Whether one preferred creamy, brothy or saucy, there was a style of soup to whet the appetite of every connoisseur attending the 4th annual Buffalo Soup-Fest Sunday in the Buffalo Niagara Convention Center.
In fact, more than 100 different varieties – including bisques, chowders and vichyssoises– were consumed by thousands of patrons who, throughout the day, showed up to sample wares offered by more than 30 different restaurants.
“Some of the soups were excellent: the sweet potato kale, the lentil pumpkin chili and sweet chili chicken. Those were incredible,” said Denice Sumlin of Getzville, a first-time patron of the event who attended with her sister, Yvette Veira of Cheektowaga.
A self-confessed soup aficionado who is adept at preparing her own homemade soup, Sumlin said Sunday’s cold and occasionally snowy weather was not enough to keep her from the opportunity to sample so many different styles of soups all in one venue.
“Well, I’m a hardy Buffalonian, so the weather doesn’t affect me very much. As long as the tires are good on the car, you can get around,” Sumlin said.
Clearly, she wasn’t alone, as thousands streamed in and out of the Convention Center over the eight hours of the festival. Perhaps, a few samplings of piping hot soup was just the thing to take off the chill.
“It’s one of those things where you sit there and think:‘How come nobody has thought about this already?’ ” said Soup-Fest organizer Matt Carlucci, whose background in event planning and volunteer work convinced him to give it a go.
Given the success of the abundance of summer food festivals throughout the Buffalo area, Carlucci said it made sense to create one revolving around soups for the winter.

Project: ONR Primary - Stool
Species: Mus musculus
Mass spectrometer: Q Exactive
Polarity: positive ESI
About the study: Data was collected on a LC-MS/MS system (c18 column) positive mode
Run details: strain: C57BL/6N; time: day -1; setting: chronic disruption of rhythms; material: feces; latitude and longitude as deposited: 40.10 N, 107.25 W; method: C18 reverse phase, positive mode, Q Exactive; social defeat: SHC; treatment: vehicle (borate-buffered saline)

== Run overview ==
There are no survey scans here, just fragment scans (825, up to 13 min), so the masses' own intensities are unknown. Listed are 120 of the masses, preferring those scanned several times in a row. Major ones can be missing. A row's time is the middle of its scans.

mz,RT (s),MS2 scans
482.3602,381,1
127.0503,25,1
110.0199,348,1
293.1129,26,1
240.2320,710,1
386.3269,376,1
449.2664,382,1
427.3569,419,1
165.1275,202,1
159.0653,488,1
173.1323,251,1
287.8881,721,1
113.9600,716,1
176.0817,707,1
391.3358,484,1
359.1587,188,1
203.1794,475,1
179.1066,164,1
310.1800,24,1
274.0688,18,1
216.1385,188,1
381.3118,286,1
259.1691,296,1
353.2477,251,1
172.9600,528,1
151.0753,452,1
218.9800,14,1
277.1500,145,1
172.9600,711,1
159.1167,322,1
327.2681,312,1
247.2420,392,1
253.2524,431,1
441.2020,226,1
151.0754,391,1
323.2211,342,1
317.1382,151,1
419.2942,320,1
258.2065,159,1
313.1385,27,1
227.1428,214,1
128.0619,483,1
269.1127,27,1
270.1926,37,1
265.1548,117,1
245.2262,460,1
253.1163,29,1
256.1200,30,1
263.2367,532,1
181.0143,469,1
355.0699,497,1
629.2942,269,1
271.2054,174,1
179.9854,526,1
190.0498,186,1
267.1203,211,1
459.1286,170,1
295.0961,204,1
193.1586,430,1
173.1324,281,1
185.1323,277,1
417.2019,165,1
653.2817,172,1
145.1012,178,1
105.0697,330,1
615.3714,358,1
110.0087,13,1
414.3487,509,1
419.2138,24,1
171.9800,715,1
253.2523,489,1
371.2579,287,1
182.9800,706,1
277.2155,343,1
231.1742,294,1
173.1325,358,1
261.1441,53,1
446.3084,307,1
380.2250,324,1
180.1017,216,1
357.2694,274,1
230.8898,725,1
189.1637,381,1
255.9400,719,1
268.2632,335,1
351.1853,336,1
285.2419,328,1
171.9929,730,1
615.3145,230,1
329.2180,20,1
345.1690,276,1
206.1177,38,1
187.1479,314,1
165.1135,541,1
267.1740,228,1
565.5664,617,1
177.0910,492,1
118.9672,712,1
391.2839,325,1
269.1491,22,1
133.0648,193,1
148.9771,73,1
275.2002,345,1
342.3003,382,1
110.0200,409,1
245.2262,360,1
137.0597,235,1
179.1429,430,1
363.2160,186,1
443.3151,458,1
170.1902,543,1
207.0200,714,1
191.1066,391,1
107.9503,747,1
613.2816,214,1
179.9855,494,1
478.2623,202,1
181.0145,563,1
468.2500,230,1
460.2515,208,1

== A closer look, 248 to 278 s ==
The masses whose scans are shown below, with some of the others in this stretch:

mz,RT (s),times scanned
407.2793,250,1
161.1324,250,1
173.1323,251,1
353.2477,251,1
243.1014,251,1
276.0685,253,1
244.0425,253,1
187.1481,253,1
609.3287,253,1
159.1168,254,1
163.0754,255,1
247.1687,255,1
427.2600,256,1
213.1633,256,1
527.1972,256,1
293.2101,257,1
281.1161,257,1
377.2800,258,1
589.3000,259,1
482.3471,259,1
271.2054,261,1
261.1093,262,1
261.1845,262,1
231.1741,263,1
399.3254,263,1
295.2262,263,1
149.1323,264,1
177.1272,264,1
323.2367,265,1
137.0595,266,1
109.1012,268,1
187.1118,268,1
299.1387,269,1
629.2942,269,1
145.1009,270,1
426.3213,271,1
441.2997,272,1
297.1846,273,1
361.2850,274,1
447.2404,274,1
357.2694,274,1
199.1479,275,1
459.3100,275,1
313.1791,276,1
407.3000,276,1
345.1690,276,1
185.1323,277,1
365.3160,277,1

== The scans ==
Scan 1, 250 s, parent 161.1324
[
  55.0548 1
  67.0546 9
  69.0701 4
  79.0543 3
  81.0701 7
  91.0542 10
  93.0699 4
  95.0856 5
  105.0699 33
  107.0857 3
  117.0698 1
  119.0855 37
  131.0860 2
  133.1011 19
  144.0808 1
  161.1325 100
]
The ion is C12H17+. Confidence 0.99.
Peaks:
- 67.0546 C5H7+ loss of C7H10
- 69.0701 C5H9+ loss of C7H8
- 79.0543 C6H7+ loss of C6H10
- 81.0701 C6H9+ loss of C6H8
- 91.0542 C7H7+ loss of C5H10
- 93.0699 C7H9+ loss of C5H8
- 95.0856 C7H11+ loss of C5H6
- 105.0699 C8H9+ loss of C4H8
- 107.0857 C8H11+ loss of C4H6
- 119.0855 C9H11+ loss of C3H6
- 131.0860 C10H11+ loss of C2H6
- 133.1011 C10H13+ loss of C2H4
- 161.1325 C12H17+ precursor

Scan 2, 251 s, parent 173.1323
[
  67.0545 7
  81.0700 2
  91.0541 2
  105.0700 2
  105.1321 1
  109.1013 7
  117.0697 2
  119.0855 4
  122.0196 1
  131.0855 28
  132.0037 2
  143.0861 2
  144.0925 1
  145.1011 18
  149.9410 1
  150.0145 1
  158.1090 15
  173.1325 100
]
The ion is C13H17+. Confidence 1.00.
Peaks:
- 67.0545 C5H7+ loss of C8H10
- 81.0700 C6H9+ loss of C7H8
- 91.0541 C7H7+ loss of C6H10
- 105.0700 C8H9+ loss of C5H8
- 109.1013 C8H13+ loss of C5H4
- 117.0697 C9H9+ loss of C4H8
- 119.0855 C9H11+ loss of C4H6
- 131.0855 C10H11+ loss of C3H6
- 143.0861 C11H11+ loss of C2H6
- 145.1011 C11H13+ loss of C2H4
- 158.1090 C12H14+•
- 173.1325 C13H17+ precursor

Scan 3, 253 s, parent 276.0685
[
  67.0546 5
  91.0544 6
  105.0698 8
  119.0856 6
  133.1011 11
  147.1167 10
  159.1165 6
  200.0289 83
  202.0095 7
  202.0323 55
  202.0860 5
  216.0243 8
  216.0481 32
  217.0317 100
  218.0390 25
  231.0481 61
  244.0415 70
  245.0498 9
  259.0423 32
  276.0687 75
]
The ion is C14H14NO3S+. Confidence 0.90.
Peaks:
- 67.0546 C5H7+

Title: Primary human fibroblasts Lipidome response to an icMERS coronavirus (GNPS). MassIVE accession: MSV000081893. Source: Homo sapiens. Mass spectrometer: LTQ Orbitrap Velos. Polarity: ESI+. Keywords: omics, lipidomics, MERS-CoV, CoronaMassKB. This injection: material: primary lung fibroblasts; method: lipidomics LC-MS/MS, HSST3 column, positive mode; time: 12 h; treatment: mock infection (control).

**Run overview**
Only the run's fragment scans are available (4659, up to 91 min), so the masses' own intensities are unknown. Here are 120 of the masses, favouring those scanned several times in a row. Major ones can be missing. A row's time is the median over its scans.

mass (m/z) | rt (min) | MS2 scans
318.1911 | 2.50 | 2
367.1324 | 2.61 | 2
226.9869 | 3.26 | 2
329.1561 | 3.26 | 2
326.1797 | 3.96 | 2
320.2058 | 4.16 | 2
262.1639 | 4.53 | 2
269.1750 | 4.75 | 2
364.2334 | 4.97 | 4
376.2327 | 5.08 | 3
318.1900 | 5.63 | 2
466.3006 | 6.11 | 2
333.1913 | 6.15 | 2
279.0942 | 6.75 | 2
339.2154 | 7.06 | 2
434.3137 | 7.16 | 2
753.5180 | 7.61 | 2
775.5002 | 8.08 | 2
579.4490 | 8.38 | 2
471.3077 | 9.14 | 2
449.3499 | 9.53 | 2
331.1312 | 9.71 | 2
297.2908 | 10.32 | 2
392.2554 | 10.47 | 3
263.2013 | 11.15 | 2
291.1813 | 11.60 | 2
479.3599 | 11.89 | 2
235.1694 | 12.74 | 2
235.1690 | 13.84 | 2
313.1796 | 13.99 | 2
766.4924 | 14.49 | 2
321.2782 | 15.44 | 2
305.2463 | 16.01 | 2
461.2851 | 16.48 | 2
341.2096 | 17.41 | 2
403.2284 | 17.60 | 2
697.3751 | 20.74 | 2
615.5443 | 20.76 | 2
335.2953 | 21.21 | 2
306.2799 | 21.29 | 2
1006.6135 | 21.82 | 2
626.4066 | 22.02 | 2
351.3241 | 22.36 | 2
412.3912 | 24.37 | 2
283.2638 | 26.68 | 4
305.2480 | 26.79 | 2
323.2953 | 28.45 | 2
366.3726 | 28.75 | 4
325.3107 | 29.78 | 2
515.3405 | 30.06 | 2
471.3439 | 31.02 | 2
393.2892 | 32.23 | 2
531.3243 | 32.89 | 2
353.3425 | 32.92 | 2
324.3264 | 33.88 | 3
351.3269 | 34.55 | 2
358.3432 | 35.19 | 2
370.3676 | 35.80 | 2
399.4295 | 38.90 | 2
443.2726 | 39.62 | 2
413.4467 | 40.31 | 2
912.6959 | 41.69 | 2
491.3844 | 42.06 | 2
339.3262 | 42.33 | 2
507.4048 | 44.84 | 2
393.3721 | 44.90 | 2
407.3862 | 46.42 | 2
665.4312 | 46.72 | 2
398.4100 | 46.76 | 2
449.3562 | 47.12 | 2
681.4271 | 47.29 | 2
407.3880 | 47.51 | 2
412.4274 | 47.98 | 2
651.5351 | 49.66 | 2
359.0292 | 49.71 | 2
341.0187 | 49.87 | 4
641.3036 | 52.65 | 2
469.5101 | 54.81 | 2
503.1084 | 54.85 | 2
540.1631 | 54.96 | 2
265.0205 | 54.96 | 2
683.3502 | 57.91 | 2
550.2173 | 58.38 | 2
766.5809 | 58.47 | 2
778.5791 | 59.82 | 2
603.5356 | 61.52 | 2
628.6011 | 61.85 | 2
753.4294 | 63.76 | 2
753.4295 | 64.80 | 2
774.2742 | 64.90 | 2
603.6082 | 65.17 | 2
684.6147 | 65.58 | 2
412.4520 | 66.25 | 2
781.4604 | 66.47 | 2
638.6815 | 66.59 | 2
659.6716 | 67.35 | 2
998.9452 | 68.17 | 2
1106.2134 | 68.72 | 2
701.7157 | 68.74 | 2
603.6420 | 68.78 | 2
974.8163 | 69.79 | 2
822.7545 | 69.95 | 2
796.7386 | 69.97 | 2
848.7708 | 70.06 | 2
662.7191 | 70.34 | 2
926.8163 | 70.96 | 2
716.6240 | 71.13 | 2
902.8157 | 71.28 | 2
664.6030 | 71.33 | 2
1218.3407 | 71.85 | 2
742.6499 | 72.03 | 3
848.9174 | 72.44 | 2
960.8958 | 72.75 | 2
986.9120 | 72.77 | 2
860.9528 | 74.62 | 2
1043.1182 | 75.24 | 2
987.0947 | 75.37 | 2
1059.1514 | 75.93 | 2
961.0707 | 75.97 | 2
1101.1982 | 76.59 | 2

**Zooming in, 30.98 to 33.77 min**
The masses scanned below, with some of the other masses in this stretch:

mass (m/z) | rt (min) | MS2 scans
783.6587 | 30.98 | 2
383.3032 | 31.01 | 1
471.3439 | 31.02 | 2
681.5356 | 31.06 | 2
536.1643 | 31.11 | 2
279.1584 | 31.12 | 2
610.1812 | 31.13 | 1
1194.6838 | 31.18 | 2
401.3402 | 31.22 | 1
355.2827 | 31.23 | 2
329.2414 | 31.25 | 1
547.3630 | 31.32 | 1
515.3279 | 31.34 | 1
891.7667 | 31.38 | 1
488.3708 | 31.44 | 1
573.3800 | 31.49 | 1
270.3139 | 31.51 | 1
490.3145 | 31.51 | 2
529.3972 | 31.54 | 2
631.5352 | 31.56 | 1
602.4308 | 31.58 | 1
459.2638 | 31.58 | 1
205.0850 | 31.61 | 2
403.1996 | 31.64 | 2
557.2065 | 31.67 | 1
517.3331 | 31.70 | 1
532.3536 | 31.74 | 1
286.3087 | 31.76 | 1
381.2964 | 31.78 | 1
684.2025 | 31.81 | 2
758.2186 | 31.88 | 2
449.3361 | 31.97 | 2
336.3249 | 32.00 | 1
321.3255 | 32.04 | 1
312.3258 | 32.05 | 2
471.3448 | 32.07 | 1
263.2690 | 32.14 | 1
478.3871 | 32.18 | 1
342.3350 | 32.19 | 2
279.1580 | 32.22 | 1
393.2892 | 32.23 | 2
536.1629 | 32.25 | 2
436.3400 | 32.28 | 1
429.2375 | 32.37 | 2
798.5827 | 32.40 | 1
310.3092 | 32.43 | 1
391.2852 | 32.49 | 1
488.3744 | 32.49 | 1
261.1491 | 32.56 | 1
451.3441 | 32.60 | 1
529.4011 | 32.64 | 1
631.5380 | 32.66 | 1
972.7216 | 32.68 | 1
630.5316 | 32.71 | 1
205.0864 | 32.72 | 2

Patrons paid $5 for admission and purchased food tickets for $1 each. Samples were purchased for one, two or three tickets.
“It’s basically like the Taste of Buffalo, or any of those ‘Taste of’ events,” said Peter Herr, who does publicity for the Soup-Fest.
“They give you a small, 6 ounce cup. That’s what a taste is,” he said.
Jonathan Ng, an international student at the University at Buffalo, attended the event with friends and was partial to a Japanese braised pork stew presented by Sato, a modern Japanese restaurant on Elmwood Avenue in Buffalo.
“It tasted a bit like home, because where I come from there’s quite a bit of Japanese foods that we eat there,” said Ng, who hails from Singapore.
“It’s very sweet and savory at the same time. So it’s a very nice balance. That’s why I like it,” Ng added.
The Byrd House restaurant in Orchard Park presented four different soups: a banana pepper bisque; a sweet chili chicken vegetable soup; a spinach and sausage chowder; and a beef on weck soup, which sold out early.
“It actually almost tastes exactly like a beef-on-weck sandwich. It’s just a little creamier, obviously,” said Seth Weiss, executive chef for the Byrd House.
Late in the day, Weiss offered Tina and Peter Coppins of Youngstown in Niagara County each a free sample of the sweet chili chicken vegetable soup.
“It’s different. It’s good,” said Tina Coppins.
“It’s like a sweetened chili,” Peter Coppins added.
“It’s not chili,” Weiss said. “It’s a sweet chili sauce-infused chicken vegetable soup ... If you were to deconstruct it, it’s like a spring roll almost,” he added.
“Yeah. There you go. That’s exactly what it tastes like,” Peter Coppins agreed.
The Village Inn on Grand Island offered samples of a Mayan chocolate stout chili, prepared by Sarah Mallare who, in addition to adding chocolate, included chili, three different meats – ribeye steak, ground beef and grilled chicken – as well as cannellini beans, black beans and kidney beans.
“And I also used guajillo pepper, which are huge in Mexican cooking, especially for chilis, and I just incorporated different flavors and spices. I wanted a full-bodied, sweet, spicy concoction, but it’s not too spicy,” Mallare said.
Patrons also got to vote by ballot on their favorites, from which 17 different winners were given awarded, based on the types of soup.
Proceeds from the event will be donated to local charitable organizations.
Sponsors of the event were Brooklyn Brewery, Try-It Distributing, Combined Insurance and KR Communications.